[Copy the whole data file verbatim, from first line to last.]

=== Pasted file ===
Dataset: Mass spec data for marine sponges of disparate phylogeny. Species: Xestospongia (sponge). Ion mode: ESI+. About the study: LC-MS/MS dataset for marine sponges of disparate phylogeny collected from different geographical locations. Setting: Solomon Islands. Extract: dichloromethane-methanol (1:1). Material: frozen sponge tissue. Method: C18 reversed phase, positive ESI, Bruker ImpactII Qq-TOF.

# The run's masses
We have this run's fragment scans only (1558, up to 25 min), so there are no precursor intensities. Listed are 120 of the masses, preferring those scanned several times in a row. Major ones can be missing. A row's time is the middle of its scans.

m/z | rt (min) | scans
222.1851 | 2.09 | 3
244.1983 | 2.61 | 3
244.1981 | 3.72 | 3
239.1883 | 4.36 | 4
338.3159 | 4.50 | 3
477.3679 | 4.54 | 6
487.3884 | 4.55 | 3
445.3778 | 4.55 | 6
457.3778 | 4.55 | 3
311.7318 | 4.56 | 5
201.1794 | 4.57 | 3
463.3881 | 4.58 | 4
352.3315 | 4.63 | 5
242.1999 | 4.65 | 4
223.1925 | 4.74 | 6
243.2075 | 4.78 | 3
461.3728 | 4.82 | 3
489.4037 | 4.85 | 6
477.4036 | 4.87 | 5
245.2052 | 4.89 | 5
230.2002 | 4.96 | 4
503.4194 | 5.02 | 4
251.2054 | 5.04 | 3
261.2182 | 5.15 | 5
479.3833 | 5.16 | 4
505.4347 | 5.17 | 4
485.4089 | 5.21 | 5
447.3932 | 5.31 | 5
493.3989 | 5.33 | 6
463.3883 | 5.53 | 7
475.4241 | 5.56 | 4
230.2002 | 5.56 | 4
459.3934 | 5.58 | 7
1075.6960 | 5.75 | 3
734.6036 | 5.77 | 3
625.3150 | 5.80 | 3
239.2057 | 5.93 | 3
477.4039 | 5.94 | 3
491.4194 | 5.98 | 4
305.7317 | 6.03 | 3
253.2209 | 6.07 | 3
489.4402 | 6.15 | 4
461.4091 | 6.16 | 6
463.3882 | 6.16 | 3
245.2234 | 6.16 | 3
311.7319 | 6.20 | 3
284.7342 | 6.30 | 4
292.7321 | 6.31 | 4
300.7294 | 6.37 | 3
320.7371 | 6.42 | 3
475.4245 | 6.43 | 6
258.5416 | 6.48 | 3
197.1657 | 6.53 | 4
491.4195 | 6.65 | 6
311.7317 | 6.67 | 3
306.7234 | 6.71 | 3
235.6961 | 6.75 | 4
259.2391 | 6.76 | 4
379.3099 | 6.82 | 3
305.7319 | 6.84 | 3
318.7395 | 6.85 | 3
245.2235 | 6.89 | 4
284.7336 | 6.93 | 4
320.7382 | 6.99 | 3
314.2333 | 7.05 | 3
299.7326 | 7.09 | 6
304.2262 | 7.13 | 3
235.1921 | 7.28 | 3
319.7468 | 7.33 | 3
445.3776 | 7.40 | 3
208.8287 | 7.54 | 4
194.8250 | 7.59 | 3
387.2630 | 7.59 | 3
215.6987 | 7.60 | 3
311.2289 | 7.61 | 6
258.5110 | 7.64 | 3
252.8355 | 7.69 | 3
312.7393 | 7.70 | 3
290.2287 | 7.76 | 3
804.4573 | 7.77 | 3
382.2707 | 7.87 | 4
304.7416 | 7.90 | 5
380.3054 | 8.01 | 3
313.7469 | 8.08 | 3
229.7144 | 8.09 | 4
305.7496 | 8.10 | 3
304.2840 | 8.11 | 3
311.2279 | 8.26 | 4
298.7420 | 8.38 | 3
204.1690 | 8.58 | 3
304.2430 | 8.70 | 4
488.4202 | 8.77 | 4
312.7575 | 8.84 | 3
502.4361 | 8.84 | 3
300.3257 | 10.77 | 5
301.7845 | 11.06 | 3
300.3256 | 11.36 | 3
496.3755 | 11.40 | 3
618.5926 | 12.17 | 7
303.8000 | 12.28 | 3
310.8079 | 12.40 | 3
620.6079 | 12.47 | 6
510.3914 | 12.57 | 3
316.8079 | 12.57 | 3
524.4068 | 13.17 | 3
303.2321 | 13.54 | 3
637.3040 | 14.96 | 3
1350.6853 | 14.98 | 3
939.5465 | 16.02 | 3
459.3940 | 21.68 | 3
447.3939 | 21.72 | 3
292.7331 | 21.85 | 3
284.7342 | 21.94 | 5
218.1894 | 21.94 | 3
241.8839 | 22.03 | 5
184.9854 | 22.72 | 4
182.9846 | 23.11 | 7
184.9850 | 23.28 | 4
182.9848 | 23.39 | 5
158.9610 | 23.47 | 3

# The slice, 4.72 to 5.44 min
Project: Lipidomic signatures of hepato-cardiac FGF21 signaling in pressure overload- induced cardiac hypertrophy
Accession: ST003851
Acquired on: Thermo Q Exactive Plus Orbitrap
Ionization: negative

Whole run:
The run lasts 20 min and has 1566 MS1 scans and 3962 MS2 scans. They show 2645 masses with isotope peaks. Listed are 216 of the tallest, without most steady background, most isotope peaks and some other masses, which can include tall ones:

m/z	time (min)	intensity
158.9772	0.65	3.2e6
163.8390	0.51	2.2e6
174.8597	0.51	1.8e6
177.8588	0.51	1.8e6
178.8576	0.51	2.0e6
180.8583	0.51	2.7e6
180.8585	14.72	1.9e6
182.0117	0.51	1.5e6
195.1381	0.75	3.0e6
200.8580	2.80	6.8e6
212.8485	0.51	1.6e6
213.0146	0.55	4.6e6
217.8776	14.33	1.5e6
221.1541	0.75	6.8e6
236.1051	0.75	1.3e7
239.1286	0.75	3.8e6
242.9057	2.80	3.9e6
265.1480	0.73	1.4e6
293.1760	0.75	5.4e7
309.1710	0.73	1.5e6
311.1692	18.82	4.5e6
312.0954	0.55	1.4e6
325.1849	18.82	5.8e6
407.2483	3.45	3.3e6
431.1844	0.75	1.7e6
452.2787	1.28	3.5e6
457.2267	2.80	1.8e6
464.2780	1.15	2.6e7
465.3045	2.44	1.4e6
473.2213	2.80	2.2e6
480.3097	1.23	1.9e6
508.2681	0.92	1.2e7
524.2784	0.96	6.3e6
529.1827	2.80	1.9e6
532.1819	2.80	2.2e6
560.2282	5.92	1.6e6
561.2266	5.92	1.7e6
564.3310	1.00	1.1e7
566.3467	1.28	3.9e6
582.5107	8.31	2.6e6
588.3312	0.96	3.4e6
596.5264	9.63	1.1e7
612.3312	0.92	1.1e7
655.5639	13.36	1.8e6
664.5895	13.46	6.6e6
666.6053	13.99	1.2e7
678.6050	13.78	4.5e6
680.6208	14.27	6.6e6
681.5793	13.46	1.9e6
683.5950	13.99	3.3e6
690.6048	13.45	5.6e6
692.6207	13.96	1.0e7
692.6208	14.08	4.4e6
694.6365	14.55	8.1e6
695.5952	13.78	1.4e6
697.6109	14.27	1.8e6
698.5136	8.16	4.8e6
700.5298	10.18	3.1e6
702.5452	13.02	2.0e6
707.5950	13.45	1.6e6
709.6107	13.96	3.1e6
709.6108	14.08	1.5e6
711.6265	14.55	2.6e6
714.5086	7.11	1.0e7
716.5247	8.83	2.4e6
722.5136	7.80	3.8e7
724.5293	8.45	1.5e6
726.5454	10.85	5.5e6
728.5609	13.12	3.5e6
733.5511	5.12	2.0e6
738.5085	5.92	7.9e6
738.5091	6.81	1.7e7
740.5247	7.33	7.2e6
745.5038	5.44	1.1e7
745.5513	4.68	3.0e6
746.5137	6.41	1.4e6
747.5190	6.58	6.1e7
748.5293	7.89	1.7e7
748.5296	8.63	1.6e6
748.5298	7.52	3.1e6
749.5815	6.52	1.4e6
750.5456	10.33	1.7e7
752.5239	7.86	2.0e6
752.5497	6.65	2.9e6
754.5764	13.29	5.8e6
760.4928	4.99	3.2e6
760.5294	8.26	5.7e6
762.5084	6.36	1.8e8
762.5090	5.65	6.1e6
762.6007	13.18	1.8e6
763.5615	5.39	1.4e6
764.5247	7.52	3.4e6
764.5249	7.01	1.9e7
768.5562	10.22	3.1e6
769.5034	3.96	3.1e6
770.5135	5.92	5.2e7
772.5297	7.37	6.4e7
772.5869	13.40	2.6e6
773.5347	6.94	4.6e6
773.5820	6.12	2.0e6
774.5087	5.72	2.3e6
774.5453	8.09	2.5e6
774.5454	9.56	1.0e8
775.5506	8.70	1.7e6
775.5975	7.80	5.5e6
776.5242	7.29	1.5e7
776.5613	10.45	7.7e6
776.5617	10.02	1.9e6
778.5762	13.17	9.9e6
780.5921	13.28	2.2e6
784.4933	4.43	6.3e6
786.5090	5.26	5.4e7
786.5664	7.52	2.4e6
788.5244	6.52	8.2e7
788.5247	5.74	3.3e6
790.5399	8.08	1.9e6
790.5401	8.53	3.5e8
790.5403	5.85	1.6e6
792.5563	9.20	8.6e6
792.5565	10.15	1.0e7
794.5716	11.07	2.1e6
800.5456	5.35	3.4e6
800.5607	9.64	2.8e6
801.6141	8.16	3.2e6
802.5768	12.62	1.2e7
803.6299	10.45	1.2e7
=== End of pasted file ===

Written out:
Dataset: Mass spec data for marine sponges of disparate phylogeny. Species: Xestospongia (sponge). Ion mode: ESI+. About the study: LC-MS/MS dataset for marine sponges of disparate phylogeny collected from different geographical locations. Setting: Solomon Islands. Extract: dichloromethane-methanol (1:1). Material: frozen sponge tissue. Method: C18 reversed phase, positive ESI, Bruker ImpactII Qq-TOF.

# The run's masses
We have this run's fragment scans only (1558, up to 25 min), so there are no precursor intensities. Listed are 120 of the masses, preferring those scanned several times in a row. Major ones can be missing. A row's time is the middle of its scans.

m/z | rt (min) | scans
222.1851 | 2.09 | 3
244.1983 | 2.61 | 3
244.1981 | 3.72 | 3
239.1883 | 4.36 | 4
338.3159 | 4.50 | 3
477.3679 | 4.54 | 6
487.3884 | 4.55 | 3
445.3778 | 4.55 | 6
457.3778 | 4.55 | 3
311.7318 | 4.56 | 5
201.1794 | 4.57 | 3
463.3881 | 4.58 | 4
352.3315 | 4.63 | 5
242.1999 | 4.65 | 4
223.1925 | 4.74 | 6
243.2075 | 4.78 | 3
461.3728 | 4.82 | 3
489.4037 | 4.85 | 6
477.4036 | 4.87 | 5
245.2052 | 4.89 | 5
230.2002 | 4.96 | 4
503.4194 | 5.02 | 4
251.2054 | 5.04 | 3
261.2182 | 5.15 | 5
479.3833 | 5.16 | 4
505.4347 | 5.17 | 4
485.4089 | 5.21 | 5
447.3932 | 5.31 | 5
493.3989 | 5.33 | 6
463.3883 | 5.53 | 7
475.4241 | 5.56 | 4
230.2002 | 5.56 | 4
459.3934 | 5.58 | 7
1075.6960 | 5.75 | 3
734.6036 | 5.77 | 3
625.3150 | 5.80 | 3
239.2057 | 5.93 | 3
477.4039 | 5.94 | 3
491.4194 | 5.98 | 4
305.7317 | 6.03 | 3
253.2209 | 6.07 | 3
489.4402 | 6.15 | 4
461.4091 | 6.16 | 6
463.3882 | 6.16 | 3
245.2234 | 6.16 | 3
311.7319 | 6.20 | 3
284.7342 | 6.30 | 4
292.7321 | 6.31 | 4
300.7294 | 6.37 | 3
320.7371 | 6.42 | 3
475.4245 | 6.43 | 6
258.5416 | 6.48 | 3
197.1657 | 6.53 | 4
491.4195 | 6.65 | 6
311.7317 | 6.67 | 3
306.7234 | 6.71 | 3
235.6961 | 6.75 | 4
259.2391 | 6.76 | 4
379.3099 | 6.82 | 3
305.7319 | 6.84 | 3
318.7395 | 6.85 | 3
245.2235 | 6.89 | 4
284.7336 | 6.93 | 4
320.7382 | 6.99 | 3
314.2333 | 7.05 | 3
299.7326 | 7.09 | 6
304.2262 | 7.13 | 3
235.1921 | 7.28 | 3
319.7468 | 7.33 | 3
445.3776 | 7.40 | 3
208.8287 | 7.54 | 4
194.8250 | 7.59 | 3
387.2630 | 7.59 | 3
215.6987 | 7.60 | 3
311.2289 | 7.61 | 6
258.5110 | 7.64 | 3
252.8355 | 7.69 | 3
312.7393 | 7.70 | 3
290.2287 | 7.76 | 3
804.4573 | 7.77 | 3
382.2707 | 7.87 | 4
304.7416 | 7.90 | 5
380.3054 | 8.01 | 3
313.7469 | 8.08 | 3
229.7144 | 8.09 | 4
305.7496 | 8.10 | 3
304.2840 | 8.11 | 3
311.2279 | 8.26 | 4
298.7420 | 8.38 | 3
204.1690 | 8.58 | 3
304.2430 | 8.70 | 4
488.4202 | 8.77 | 4
312.7575 | 8.84 | 3
502.4361 | 8.84 | 3
300.3257 | 10.77 | 5
301.7845 | 11.06 | 3
300.3256 | 11.36 | 3
496.3755 | 11.40 | 3
618.5926 | 12.17 | 7
303.8000 | 12.28 | 3
310.8079 | 12.40 | 3
620.6079 | 12.47 | 6
510.3914 | 12.57 | 3
316.8079 | 12.57 | 3
524.4068 | 13.17 | 3
303.2321 | 13.54 | 3
637.3040 | 14.96 | 3
1350.6853 | 14.98 | 3
939.5465 | 16.02 | 3
459.3940 | 21.68 | 3
447.3939 | 21.72 | 3
292.7331 | 21.85 | 3
284.7342 | 21.94 | 5
218.1894 | 21.94 | 3
241.8839 | 22.03 | 5
184.9854 | 22.72 | 4
182.9846 | 23.11 | 7
184.9850 | 23.28 | 4
182.9848 | 23.39 | 5
158.9610 | 23.47 | 3

# The slice, 4.72 to 5.44 min
Project: Lipidomic signatures of hepato-cardiac FGF21 signaling in pressure overload- induced cardiac hypertrophy
Accession: ST003851
Acquired on: Thermo Q Exactive Plus Orbitrap
Ionization: negative

Whole run:
The run lasts 20 min and has 1566 MS1 scans and 3962 MS2 scans. They show 2645 masses with isotope peaks. Listed are 216 of the tallest, without most steady background, most isotope peaks and some other masses, which can include tall ones:

m/z	time (min)	intensity
158.9772	0.65	3.2e6
163.8390	0.51	2.2e6
174.8597	0.51	1.8e6
177.8588	0.51	1.8e6
178.8576	0.51	2.0e6
180.8583	0.51	2.7e6
180.8585	14.72	1.9e6
182.0117	0.51	1.5e6
195.1381	0.75	3.0e6
200.8580	2.80	6.8e6
212.8485	0.51	1.6e6
213.0146	0.55	4.6e6
217.8776	14.33	1.5e6
221.1541	0.75	6.8e6
236.1051	0.75	1.3e7
239.1286	0.75	3.8e6
242.9057	2.80	3.9e6
265.1480	0.73	1.4e6
293.1760	0.75	5.4e7
309.1710	0.73	1.5e6
311.1692	18.82	4.5e6
312.0954	0.55	1.4e6
325.1849	18.82	5.8e6
407.2483	3.45	3.3e6
431.1844	0.75	1.7e6
452.2787	1.28	3.5e6
457.2267	2.80	1.8e6
464.2780	1.15	2.6e7
465.3045	2.44	1.4e6
473.2213	2.80	2.2e6
480.3097	1.23	1.9e6
508.2681	0.92	1.2e7
524.2784	0.96	6.3e6
529.1827	2.80	1.9e6
532.1819	2.80	2.2e6
560.2282	5.92	1.6e6
561.2266	5.92	1.7e6
564.3310	1.00	1.1e7
566.3467	1.28	3.9e6
582.5107	8.31	2.6e6
588.3312	0.96	3.4e6
596.5264	9.63	1.1e7
612.3312	0.92	1.1e7
655.5639	13.36	1.8e6
664.5895	13.46	6.6e6
666.6053	13.99	1.2e7
678.6050	13.78	4.5e6
680.6208	14.27	6.6e6
681.5793	13.46	1.9e6
683.5950	13.99	3.3e6
690.6048	13.45	5.6e6
692.6207	13.96	1.0e7
692.6208	14.08	4.4e6
694.6365	14.55	8.1e6
695.5952	13.78	1.4e6
697.6109	14.27	1.8e6
698.5136	8.16	4.8e6
700.5298	10.18	3.1e6
702.5452	13.02	2.0e6
707.5950	13.45	1.6e6
709.6107	13.96	3.1e6
709.6108	14.08	1.5e6
711.6265	14.55	2.6e6
714.5086	7.11	1.0e7
716.5247	8.83	2.4e6
722.5136	7.80	3.8e7
724.5293	8.45	1.5e6
726.5454	10.85	5.5e6
728.5609	13.12	3.5e6
733.5511	5.12	2.0e6
738.5085	5.92	7.9e6
738.5091	6.81	1.7e7
740.5247	7.33	7.2e6
745.5038	5.44	1.1e7
745.5513	4.68	3.0e6
746.5137	6.41	1.4e6
747.5190	6.58	6.1e7
748.5293	7.89	1.7e7
748.5296	8.63	1.6e6
748.5298	7.52	3.1e6
749.5815	6.52	1.4e6
750.5456	10.33	1.7e7
752.5239	7.86	2.0e6
752.5497	6.65	2.9e6
754.5764	13.29	5.8e6
760.4928	4.99	3.2e6
760.5294	8.26	5.7e6
762.5084	6.36	1.8e8
762.5090	5.65	6.1e6
762.6007	13.18	1.8e6
763.5615	5.39	1.4e6
764.5247	7.52	3.4e6
764.5249	7.01	1.9e7
768.5562	10.22	3.1e6
769.5034	3.96	3.1e6
770.5135	5.92	5.2e7
772.5297	7.37	6.4e7
772.5869	13.40	2.6e6
773.5347	6.94	4.6e6
773.5820	6.12	2.0e6
774.5087	5.72	2.3e6
774.5453	8.09	2.5e6
774.5454	9.56	1.0e8
775.5506	8.70	1.7e6
775.5975	7.80	5.5e6
776.5242	7.29	1.5e7
776.5613	10.45	7.7e6
776.5617	10.02	1.9e6
778.5762	13.17	9.9e6
780.5921	13.28	2.2e6
784.4933	4.43	6.3e6
786.5090	5.26	5.4e7
786.5664	7.52	2.4e6
788.5244	6.52	8.2e7
788.5247	5.74	3.3e6
790.5399	8.08	1.9e6
790.5401	8.53	3.5e8
790.5403	5.85	1.6e6
792.5563	9.20	8.6e6
792.5565	10.15	1.0e7
794.5716	11.07	2.1e6
800.5456	5.35	3.4e6
800.5607	9.64	2.8e6
801.6141	8.16	3.2e6
802.5768	12.62	1.2e7
803.6299	10.45	1.2e7